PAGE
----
Was Miami Vice the Citizen Kane of Television?

Yeah, I’m still tripping on Miami Vice. It acutally came on TV last night, so I watched it for the first time in 25 years. Does it hold up? Yes and no. The sets are awesome. The acting is decent, though it is at times laughably cheesy and melodramatic. The music is another story. It still sounds fresh, 25 years later. I often brush of 80s music as nostalgic but kind of lame. But this show was a reminder that there was some good stuff out there. The episode I saw was Smuggler’s Blues, which reaquainted me with a kickass song I hadn’t heard in years. Glenn Frey has plenty of cheesy songs, but this isn’t one of them. This song rocks (though the video is pretty bad.) Anyways, an article I came across from a few years ago talks about how influential Miami Vice was to television.

Mann favored neon and reflective surfaces for his night shots, even hosing down the streets so they shimmered like black glass. Combine that glossy look with striking camera angles, smash-cut editing, and dramatic use of freeze frames, and Mann had developed a powerful visual language that is still widely copied.

His ambitious accomplishment unleashed a once unthinkable exodus. In the two decades since “Miami Vice” first aired, more and more feature film talent – actors, writers, producers and directors – have moved over to work in television, resulting in a remarkable improvement in the quality of TV drama. Without “Miami Vice,” there is no “ER” or “The Sopranos” or “CSI.”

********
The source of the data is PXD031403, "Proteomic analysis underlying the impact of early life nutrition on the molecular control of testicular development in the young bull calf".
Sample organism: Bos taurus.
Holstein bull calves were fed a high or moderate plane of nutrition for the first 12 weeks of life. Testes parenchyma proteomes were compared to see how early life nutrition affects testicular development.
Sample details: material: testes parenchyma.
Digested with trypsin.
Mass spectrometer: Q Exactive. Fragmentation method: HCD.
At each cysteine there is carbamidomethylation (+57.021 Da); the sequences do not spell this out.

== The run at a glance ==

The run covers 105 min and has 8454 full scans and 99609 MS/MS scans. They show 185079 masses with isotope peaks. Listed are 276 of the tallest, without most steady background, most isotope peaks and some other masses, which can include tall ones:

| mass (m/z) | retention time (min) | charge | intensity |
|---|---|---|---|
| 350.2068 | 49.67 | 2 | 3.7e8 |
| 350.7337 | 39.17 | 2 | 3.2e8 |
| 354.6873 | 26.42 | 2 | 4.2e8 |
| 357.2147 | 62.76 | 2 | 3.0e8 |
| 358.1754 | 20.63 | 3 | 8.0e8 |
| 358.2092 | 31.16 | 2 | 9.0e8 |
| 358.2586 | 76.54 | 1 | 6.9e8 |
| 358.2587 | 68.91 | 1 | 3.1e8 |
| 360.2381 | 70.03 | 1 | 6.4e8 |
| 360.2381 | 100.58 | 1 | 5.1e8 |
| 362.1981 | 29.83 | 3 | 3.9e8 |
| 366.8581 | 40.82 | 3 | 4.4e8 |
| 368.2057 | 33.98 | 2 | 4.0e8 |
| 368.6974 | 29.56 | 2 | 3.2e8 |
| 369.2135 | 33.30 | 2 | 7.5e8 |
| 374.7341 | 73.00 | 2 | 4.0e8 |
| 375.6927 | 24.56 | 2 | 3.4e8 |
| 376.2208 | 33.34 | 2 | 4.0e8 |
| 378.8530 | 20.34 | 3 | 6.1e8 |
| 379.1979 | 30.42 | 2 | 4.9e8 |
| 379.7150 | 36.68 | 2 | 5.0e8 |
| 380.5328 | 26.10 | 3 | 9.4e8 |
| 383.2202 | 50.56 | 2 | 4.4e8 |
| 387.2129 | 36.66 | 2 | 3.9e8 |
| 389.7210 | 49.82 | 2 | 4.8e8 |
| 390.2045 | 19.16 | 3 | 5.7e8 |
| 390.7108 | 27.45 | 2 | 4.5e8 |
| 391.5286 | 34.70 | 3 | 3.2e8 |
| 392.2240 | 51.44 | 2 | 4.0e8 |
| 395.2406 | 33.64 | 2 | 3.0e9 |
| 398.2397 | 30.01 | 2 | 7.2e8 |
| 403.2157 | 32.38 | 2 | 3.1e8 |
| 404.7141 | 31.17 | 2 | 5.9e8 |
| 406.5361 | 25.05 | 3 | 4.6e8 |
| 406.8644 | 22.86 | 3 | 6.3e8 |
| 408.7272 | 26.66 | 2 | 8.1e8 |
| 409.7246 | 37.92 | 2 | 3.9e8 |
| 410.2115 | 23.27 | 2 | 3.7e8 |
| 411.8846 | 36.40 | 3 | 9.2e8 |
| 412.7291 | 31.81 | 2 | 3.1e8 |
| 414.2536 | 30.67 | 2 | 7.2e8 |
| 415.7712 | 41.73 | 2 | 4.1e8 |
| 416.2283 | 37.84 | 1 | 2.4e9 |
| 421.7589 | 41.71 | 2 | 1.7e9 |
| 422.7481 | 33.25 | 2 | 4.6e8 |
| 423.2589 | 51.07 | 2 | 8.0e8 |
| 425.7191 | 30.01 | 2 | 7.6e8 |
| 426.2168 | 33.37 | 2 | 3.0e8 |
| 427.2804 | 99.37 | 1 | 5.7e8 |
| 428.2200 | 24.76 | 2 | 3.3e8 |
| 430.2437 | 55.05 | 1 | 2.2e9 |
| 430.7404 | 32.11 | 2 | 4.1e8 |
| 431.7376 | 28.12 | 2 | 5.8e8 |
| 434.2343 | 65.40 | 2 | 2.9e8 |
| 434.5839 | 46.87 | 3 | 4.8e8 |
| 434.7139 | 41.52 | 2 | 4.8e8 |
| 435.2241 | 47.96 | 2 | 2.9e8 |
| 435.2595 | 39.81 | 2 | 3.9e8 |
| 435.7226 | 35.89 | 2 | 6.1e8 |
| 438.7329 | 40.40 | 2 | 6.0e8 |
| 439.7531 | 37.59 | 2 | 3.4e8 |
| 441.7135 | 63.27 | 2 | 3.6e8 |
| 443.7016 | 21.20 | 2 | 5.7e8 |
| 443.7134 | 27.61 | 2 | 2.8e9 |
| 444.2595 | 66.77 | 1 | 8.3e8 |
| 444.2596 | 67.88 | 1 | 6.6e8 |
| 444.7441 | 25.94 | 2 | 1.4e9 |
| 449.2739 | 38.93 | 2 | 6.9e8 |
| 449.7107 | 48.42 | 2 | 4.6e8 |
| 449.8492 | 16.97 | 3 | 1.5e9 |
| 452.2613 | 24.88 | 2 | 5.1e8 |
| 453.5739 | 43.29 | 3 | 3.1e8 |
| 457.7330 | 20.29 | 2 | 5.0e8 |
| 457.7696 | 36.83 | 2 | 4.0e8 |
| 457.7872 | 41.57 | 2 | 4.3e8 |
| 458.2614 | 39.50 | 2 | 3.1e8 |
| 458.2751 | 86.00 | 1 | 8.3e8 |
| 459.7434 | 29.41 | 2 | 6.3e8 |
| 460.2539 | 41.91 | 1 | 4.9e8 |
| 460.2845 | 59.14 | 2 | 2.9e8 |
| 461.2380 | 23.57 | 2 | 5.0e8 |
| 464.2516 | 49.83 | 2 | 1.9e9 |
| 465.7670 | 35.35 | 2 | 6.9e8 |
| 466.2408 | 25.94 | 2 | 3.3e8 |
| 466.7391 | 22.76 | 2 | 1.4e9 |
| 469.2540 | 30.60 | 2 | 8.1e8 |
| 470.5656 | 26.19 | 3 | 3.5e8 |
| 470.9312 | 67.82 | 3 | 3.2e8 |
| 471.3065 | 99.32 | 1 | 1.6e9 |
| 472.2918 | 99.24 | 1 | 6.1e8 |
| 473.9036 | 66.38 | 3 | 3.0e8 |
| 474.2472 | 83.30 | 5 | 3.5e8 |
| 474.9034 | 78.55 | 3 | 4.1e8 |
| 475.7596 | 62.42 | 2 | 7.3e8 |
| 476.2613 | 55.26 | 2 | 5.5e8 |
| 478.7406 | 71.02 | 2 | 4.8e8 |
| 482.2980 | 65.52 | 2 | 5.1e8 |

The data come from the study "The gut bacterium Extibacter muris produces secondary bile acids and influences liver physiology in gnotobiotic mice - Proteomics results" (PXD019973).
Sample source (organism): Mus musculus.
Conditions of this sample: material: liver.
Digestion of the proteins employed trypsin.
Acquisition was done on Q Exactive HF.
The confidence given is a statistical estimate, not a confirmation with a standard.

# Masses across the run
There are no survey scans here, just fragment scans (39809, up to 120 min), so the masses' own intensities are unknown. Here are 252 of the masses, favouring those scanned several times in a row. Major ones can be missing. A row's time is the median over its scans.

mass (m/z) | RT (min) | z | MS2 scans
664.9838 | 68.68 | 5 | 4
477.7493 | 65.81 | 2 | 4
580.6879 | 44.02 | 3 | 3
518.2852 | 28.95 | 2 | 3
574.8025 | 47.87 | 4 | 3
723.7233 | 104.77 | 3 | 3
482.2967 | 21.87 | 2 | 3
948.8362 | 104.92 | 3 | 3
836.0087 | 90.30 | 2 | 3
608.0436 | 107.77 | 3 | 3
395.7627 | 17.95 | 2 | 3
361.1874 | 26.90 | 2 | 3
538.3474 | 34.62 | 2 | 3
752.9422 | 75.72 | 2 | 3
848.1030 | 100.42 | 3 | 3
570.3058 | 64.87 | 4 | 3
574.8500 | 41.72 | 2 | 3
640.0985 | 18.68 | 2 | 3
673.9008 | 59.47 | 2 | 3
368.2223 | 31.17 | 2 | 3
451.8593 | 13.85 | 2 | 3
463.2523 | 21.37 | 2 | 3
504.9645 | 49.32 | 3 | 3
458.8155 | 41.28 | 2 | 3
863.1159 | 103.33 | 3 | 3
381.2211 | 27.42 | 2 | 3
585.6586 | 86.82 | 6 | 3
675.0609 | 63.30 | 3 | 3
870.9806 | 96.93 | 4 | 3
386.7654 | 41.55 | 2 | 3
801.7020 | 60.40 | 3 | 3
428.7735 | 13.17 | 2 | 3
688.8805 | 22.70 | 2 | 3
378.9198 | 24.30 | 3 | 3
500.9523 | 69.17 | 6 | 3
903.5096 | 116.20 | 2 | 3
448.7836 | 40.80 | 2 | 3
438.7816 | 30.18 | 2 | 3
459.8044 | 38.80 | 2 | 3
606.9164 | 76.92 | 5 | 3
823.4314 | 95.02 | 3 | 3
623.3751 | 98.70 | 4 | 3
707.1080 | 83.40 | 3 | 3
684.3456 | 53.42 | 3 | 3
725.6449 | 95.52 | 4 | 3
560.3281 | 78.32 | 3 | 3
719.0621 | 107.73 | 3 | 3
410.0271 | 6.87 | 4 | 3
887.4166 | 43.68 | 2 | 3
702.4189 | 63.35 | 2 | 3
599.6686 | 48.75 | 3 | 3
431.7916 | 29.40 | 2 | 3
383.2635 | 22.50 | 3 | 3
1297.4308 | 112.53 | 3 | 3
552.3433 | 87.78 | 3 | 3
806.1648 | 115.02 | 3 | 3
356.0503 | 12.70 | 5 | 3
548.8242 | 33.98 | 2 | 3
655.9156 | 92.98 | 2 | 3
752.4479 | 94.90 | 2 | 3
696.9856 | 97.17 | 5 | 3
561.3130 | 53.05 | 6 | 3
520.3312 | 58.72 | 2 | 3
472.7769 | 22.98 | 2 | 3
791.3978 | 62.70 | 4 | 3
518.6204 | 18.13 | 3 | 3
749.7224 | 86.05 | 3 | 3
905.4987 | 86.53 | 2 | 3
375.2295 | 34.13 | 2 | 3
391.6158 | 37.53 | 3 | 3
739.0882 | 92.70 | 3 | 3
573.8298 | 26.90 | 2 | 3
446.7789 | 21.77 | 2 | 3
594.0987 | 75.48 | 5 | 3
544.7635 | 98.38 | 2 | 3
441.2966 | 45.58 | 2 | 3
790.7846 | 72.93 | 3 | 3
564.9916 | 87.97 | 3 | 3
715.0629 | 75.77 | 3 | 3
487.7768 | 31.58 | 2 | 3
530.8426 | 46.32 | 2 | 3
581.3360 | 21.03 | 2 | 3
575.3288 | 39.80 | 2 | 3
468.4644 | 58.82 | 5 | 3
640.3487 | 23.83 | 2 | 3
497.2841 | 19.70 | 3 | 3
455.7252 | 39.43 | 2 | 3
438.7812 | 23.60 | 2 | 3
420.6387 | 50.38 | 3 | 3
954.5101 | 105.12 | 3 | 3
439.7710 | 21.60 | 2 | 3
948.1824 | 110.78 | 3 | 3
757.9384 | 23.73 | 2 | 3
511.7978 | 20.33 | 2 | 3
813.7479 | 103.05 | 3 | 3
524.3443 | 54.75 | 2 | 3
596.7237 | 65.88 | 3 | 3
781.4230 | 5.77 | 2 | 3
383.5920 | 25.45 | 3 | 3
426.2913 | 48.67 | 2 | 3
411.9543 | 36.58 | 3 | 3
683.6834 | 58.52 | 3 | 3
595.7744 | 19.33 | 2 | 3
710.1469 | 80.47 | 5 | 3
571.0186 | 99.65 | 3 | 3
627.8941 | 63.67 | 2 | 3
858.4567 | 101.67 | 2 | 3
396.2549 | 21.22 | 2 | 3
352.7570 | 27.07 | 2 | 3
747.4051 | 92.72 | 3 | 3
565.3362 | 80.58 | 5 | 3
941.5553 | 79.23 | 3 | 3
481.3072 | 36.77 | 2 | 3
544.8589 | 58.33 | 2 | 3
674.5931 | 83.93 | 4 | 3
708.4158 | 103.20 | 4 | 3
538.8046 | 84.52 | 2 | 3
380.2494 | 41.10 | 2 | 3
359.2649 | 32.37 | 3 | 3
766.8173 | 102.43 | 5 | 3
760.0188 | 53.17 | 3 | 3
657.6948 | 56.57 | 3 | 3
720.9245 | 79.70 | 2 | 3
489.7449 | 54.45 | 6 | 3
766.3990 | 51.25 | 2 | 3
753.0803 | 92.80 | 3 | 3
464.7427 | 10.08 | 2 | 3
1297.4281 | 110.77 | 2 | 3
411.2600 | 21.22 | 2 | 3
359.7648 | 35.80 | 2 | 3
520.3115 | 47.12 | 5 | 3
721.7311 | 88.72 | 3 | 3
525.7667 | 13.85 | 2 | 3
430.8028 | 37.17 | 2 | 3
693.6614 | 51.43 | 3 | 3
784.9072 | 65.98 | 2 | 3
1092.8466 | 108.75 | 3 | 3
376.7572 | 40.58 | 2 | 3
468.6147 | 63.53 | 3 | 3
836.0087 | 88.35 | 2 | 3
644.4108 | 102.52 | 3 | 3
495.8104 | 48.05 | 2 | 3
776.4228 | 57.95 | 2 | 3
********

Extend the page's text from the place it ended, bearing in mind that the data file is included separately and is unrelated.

Just as important as the look of “Vice” was its sound. From the industrial-strength opening of Jan Hammer’s electronica theme, this was a show fueled by music. “If you remember what other TV show theme songs of that era sounded like, this was shock therapy,” says Hammer. Both the “Miami Vice Theme” and the “Miami Vice” soundtrack album would top the Billboard charts.

In addition to Hammer’s score, “Vice” also used a rich variety of contemporary pop and rock songs during episodes. Until that time, if a TV show wanted to employ a pop hit, it usually resorted to a sappy, elevator music version to avoid paying stiff rights fees. But “Vice” used the original recordings of artists from Eric Clapton to Depeche Mode, from U2 to Peter Gabriel.

Not only that, it often let these songs play out in their entirety over scenes without dialogue. The impact of these music video operettas, beginning with Phil Collins’ “In the Air Tonight” in the two-hour pilot, was unusually powerful.

Leave a Reply

Your email address will not be published. Required fields are marked *